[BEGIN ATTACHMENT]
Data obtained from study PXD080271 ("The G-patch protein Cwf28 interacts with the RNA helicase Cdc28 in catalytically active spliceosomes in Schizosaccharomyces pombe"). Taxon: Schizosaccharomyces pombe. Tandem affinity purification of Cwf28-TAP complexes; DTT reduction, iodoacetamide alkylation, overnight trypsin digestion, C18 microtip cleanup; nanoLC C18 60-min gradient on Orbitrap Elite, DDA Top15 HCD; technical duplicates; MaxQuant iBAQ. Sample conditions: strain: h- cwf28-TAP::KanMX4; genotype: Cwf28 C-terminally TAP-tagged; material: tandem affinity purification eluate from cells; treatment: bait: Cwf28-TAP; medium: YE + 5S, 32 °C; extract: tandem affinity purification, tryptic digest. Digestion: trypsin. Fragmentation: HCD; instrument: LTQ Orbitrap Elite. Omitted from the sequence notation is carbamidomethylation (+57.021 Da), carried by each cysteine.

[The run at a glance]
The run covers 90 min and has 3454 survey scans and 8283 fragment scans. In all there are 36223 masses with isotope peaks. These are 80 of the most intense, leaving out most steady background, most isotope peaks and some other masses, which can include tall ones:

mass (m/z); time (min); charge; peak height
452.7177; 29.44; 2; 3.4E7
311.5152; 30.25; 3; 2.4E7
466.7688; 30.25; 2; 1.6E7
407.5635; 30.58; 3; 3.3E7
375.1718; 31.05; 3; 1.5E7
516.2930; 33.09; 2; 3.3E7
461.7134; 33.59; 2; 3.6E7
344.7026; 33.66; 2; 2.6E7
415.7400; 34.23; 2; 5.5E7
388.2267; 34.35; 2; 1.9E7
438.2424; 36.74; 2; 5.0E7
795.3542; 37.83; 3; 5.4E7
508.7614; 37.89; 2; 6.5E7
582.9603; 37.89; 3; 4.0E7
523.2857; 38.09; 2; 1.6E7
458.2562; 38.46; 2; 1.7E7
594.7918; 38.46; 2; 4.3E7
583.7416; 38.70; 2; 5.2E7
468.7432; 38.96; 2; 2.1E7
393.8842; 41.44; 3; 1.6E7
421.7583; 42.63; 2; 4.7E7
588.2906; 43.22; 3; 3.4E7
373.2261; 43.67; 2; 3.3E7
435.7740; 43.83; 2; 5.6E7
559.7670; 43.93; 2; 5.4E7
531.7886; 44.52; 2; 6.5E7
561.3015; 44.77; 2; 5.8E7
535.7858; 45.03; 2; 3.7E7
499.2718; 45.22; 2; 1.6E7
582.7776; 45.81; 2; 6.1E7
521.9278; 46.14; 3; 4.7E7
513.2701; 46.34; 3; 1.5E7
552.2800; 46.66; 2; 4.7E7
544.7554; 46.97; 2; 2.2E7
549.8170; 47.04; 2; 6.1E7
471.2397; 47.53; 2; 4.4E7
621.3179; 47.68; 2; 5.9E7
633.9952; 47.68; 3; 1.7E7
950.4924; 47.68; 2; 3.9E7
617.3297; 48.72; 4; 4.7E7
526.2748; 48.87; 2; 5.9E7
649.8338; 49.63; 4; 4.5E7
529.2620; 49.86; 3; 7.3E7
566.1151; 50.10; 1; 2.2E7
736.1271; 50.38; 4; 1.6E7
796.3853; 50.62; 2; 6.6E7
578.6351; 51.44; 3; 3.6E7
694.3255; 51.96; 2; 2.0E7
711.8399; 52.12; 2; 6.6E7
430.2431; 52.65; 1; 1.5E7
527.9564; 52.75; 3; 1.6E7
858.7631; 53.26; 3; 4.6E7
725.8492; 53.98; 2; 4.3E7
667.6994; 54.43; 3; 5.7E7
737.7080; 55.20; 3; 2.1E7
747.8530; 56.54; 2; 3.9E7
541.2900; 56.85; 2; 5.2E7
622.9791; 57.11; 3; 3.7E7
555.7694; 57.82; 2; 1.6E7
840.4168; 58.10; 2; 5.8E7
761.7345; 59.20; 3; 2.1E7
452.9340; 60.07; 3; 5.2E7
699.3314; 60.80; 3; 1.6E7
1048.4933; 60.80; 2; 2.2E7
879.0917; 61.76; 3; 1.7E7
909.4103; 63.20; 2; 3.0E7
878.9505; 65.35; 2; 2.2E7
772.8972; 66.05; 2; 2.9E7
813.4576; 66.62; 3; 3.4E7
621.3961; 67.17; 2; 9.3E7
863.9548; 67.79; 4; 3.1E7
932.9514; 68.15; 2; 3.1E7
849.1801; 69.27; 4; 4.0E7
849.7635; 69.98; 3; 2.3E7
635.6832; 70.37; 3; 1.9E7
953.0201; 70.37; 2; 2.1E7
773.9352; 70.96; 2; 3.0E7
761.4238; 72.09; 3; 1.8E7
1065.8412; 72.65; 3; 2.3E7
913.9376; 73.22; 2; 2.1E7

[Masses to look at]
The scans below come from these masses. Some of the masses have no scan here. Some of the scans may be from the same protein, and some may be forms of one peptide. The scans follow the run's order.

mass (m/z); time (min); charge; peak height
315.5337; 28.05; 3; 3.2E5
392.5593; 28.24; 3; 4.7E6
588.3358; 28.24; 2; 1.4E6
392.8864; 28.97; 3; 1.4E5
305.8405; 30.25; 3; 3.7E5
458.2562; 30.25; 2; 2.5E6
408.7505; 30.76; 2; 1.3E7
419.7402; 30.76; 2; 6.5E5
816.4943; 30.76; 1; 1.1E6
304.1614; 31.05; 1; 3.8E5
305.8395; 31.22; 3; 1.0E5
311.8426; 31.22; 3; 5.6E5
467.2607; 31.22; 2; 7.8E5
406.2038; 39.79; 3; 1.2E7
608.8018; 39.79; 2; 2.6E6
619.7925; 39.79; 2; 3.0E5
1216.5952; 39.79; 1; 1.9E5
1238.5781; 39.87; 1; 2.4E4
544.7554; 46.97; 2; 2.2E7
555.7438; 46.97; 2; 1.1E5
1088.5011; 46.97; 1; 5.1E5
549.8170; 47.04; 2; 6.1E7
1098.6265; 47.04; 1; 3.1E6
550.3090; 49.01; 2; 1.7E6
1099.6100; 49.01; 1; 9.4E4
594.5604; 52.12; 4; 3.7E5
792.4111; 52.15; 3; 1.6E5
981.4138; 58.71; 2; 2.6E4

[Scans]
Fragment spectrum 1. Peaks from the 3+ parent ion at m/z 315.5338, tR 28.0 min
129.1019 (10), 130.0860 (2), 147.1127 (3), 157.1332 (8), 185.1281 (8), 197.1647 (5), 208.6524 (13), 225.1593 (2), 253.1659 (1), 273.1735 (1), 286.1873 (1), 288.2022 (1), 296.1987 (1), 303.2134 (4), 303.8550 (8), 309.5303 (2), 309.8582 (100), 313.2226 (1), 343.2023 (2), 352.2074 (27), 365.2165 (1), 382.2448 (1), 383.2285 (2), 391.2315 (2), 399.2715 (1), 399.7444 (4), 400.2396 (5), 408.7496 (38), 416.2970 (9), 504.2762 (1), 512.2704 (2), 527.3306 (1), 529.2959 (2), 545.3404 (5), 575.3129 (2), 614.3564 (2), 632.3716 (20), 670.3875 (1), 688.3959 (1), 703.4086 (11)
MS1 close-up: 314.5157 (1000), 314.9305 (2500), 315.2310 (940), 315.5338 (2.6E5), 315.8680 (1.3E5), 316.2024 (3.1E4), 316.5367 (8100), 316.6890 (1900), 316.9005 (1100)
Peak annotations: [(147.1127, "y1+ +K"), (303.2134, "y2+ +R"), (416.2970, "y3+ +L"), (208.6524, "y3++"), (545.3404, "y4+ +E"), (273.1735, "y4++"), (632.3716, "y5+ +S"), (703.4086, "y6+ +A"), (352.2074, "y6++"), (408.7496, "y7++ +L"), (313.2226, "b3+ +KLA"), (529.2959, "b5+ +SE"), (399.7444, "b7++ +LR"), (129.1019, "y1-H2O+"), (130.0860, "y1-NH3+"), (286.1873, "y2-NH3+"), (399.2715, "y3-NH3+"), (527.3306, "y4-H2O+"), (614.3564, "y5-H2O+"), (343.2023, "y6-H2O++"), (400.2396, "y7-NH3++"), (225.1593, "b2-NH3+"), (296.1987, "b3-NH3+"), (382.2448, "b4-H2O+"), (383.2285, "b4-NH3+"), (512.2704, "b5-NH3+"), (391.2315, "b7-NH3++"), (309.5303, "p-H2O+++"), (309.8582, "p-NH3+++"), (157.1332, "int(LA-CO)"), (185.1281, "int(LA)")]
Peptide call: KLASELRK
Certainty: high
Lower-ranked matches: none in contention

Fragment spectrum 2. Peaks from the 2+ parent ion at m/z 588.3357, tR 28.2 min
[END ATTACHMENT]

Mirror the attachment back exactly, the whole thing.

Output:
Data obtained from study PXD080271 ("The G-patch protein Cwf28 interacts with the RNA helicase Cdc28 in catalytically active spliceosomes in Schizosaccharomyces pombe"). Taxon: Schizosaccharomyces pombe. Tandem affinity purification of Cwf28-TAP complexes; DTT reduction, iodoacetamide alkylation, overnight trypsin digestion, C18 microtip cleanup; nanoLC C18 60-min gradient on Orbitrap Elite, DDA Top15 HCD; technical duplicates; MaxQuant iBAQ. Sample conditions: strain: h- cwf28-TAP::KanMX4; genotype: Cwf28 C-terminally TAP-tagged; material: tandem affinity purification eluate from cells; treatment: bait: Cwf28-TAP; medium: YE + 5S, 32 °C; extract: tandem affinity purification, tryptic digest. Digestion: trypsin. Fragmentation: HCD; instrument: LTQ Orbitrap Elite. Omitted from the sequence notation is carbamidomethylation (+57.021 Da), carried by each cysteine.

[The run at a glance]
The run covers 90 min and has 3454 survey scans and 8283 fragment scans. In all there are 36223 masses with isotope peaks. These are 80 of the most intense, leaving out most steady background, most isotope peaks and some other masses, which can include tall ones:

mass (m/z); time (min); charge; peak height
452.7177; 29.44; 2; 3.4E7
311.5152; 30.25; 3; 2.4E7
466.7688; 30.25; 2; 1.6E7
407.5635; 30.58; 3; 3.3E7
375.1718; 31.05; 3; 1.5E7
516.2930; 33.09; 2; 3.3E7
461.7134; 33.59; 2; 3.6E7
344.7026; 33.66; 2; 2.6E7
415.7400; 34.23; 2; 5.5E7
388.2267; 34.35; 2; 1.9E7
438.2424; 36.74; 2; 5.0E7
795.3542; 37.83; 3; 5.4E7
508.7614; 37.89; 2; 6.5E7
582.9603; 37.89; 3; 4.0E7
523.2857; 38.09; 2; 1.6E7
458.2562; 38.46; 2; 1.7E7
594.7918; 38.46; 2; 4.3E7
583.7416; 38.70; 2; 5.2E7
468.7432; 38.96; 2; 2.1E7
393.8842; 41.44; 3; 1.6E7
421.7583; 42.63; 2; 4.7E7
588.2906; 43.22; 3; 3.4E7
373.2261; 43.67; 2; 3.3E7
435.7740; 43.83; 2; 5.6E7
559.7670; 43.93; 2; 5.4E7
531.7886; 44.52; 2; 6.5E7
561.3015; 44.77; 2; 5.8E7
535.7858; 45.03; 2; 3.7E7
499.2718; 45.22; 2; 1.6E7
582.7776; 45.81; 2; 6.1E7
521.9278; 46.14; 3; 4.7E7
513.2701; 46.34; 3; 1.5E7
552.2800; 46.66; 2; 4.7E7
544.7554; 46.97; 2; 2.2E7
549.8170; 47.04; 2; 6.1E7
471.2397; 47.53; 2; 4.4E7
621.3179; 47.68; 2; 5.9E7
633.9952; 47.68; 3; 1.7E7
950.4924; 47.68; 2; 3.9E7
617.3297; 48.72; 4; 4.7E7
526.2748; 48.87; 2; 5.9E7
649.8338; 49.63; 4; 4.5E7
529.2620; 49.86; 3; 7.3E7
566.1151; 50.10; 1; 2.2E7
736.1271; 50.38; 4; 1.6E7
796.3853; 50.62; 2; 6.6E7
578.6351; 51.44; 3; 3.6E7
694.3255; 51.96; 2; 2.0E7
711.8399; 52.12; 2; 6.6E7
430.2431; 52.65; 1; 1.5E7
527.9564; 52.75; 3; 1.6E7
858.7631; 53.26; 3; 4.6E7
725.8492; 53.98; 2; 4.3E7
667.6994; 54.43; 3; 5.7E7
737.7080; 55.20; 3; 2.1E7
747.8530; 56.54; 2; 3.9E7
541.2900; 56.85; 2; 5.2E7
622.9791; 57.11; 3; 3.7E7
555.7694; 57.82; 2; 1.6E7
840.4168; 58.10; 2; 5.8E7
761.7345; 59.20; 3; 2.1E7
452.9340; 60.07; 3; 5.2E7
699.3314; 60.80; 3; 1.6E7
1048.4933; 60.80; 2; 2.2E7
879.0917; 61.76; 3; 1.7E7
909.4103; 63.20; 2; 3.0E7
878.9505; 65.35; 2; 2.2E7
772.8972; 66.05; 2; 2.9E7
813.4576; 66.62; 3; 3.4E7
621.3961; 67.17; 2; 9.3E7
863.9548; 67.79; 4; 3.1E7
932.9514; 68.15; 2; 3.1E7
849.1801; 69.27; 4; 4.0E7
849.7635; 69.98; 3; 2.3E7
635.6832; 70.37; 3; 1.9E7
953.0201; 70.37; 2; 2.1E7
773.9352; 70.96; 2; 3.0E7
761.4238; 72.09; 3; 1.8E7
1065.8412; 72.65; 3; 2.3E7
913.9376; 73.22; 2; 2.1E7

[Masses to look at]
The scans below come from these masses. Some of the masses have no scan here. Some of the scans may be from the same protein, and some may be forms of one peptide. The scans follow the run's order.

mass (m/z); time (min); charge; peak height
315.5337; 28.05; 3; 3.2E5
392.5593; 28.24; 3; 4.7E6
588.3358; 28.24; 2; 1.4E6
392.8864; 28.97; 3; 1.4E5
305.8405; 30.25; 3; 3.7E5
458.2562; 30.25; 2; 2.5E6
408.7505; 30.76; 2; 1.3E7
419.7402; 30.76; 2; 6.5E5
816.4943; 30.76; 1; 1.1E6
304.1614; 31.05; 1; 3.8E5
305.8395; 31.22; 3; 1.0E5
311.8426; 31.22; 3; 5.6E5
467.2607; 31.22; 2; 7.8E5
406.2038; 39.79; 3; 1.2E7
608.8018; 39.79; 2; 2.6E6
619.7925; 39.79; 2; 3.0E5
1216.5952; 39.79; 1; 1.9E5
1238.5781; 39.87; 1; 2.4E4
544.7554; 46.97; 2; 2.2E7
555.7438; 46.97; 2; 1.1E5
1088.5011; 46.97; 1; 5.1E5
549.8170; 47.04; 2; 6.1E7
1098.6265; 47.04; 1; 3.1E6
550.3090; 49.01; 2; 1.7E6
1099.6100; 49.01; 1; 9.4E4
594.5604; 52.12; 4; 3.7E5
792.4111; 52.15; 3; 1.6E5
981.4138; 58.71; 2; 2.6E4

[Scans]
Fragment spectrum 1. Peaks from the 3+ parent ion at m/z 315.5338, tR 28.0 min
129.1019 (10), 130.0860 (2), 147.1127 (3), 157.1332 (8), 185.1281 (8), 197.1647 (5), 208.6524 (13), 225.1593 (2), 253.1659 (1), 273.1735 (1), 286.1873 (1), 288.2022 (1), 296.1987 (1), 303.2134 (4), 303.8550 (8), 309.5303 (2), 309.8582 (100), 313.2226 (1), 343.2023 (2), 352.2074 (27), 365.2165 (1), 382.2448 (1), 383.2285 (2), 391.2315 (2), 399.2715 (1), 399.7444 (4), 400.2396 (5), 408.7496 (38), 416.2970 (9), 504.2762 (1), 512.2704 (2), 527.3306 (1), 529.2959 (2), 545.3404 (5), 575.3129 (2), 614.3564 (2), 632.3716 (20), 670.3875 (1), 688.3959 (1), 703.4086 (11)
MS1 close-up: 314.5157 (1000), 314.9305 (2500), 315.2310 (940), 315.5338 (2.6E5), 315.8680 (1.3E5), 316.2024 (3.1E4), 316.5367 (8100), 316.6890 (1900), 316.9005 (1100)
Peak annotations: [(147.1127, "y1+ +K"), (303.2134, "y2+ +R"), (416.2970, "y3+ +L"), (208.6524, "y3++"), (545.3404, "y4+ +E"), (273.1735, "y4++"), (632.3716, "y5+ +S"), (703.4086, "y6+ +A"), (352.2074, "y6++"), (408.7496, "y7++ +L"), (313.2226, "b3+ +KLA"), (529.2959, "b5+ +SE"), (399.7444, "b7++ +LR"), (129.1019, "y1-H2O+"), (130.0860, "y1-NH3+"), (286.1873, "y2-NH3+"), (399.2715, "y3-NH3+"), (527.3306, "y4-H2O+"), (614.3564, "y5-H2O+"), (343.2023, "y6-H2O++"), (400.2396, "y7-NH3++"), (225.1593, "b2-NH3+"), (296.1987, "b3-NH3+"), (382.2448, "b4-H2O+"), (383.2285, "b4-NH3+"), (512.2704, "b5-NH3+"), (391.2315, "b7-NH3++"), (309.5303, "p-H2O+++"), (309.8582, "p-NH3+++"), (157.1332, "int(LA-CO)"), (185.1281, "int(LA)")]
Peptide call: KLASELRK
Certainty: high
Lower-ranked matches: none in contention

Fragment spectrum 2. Peaks from the 2+ parent ion at m/z 588.3357, tR 28.2 min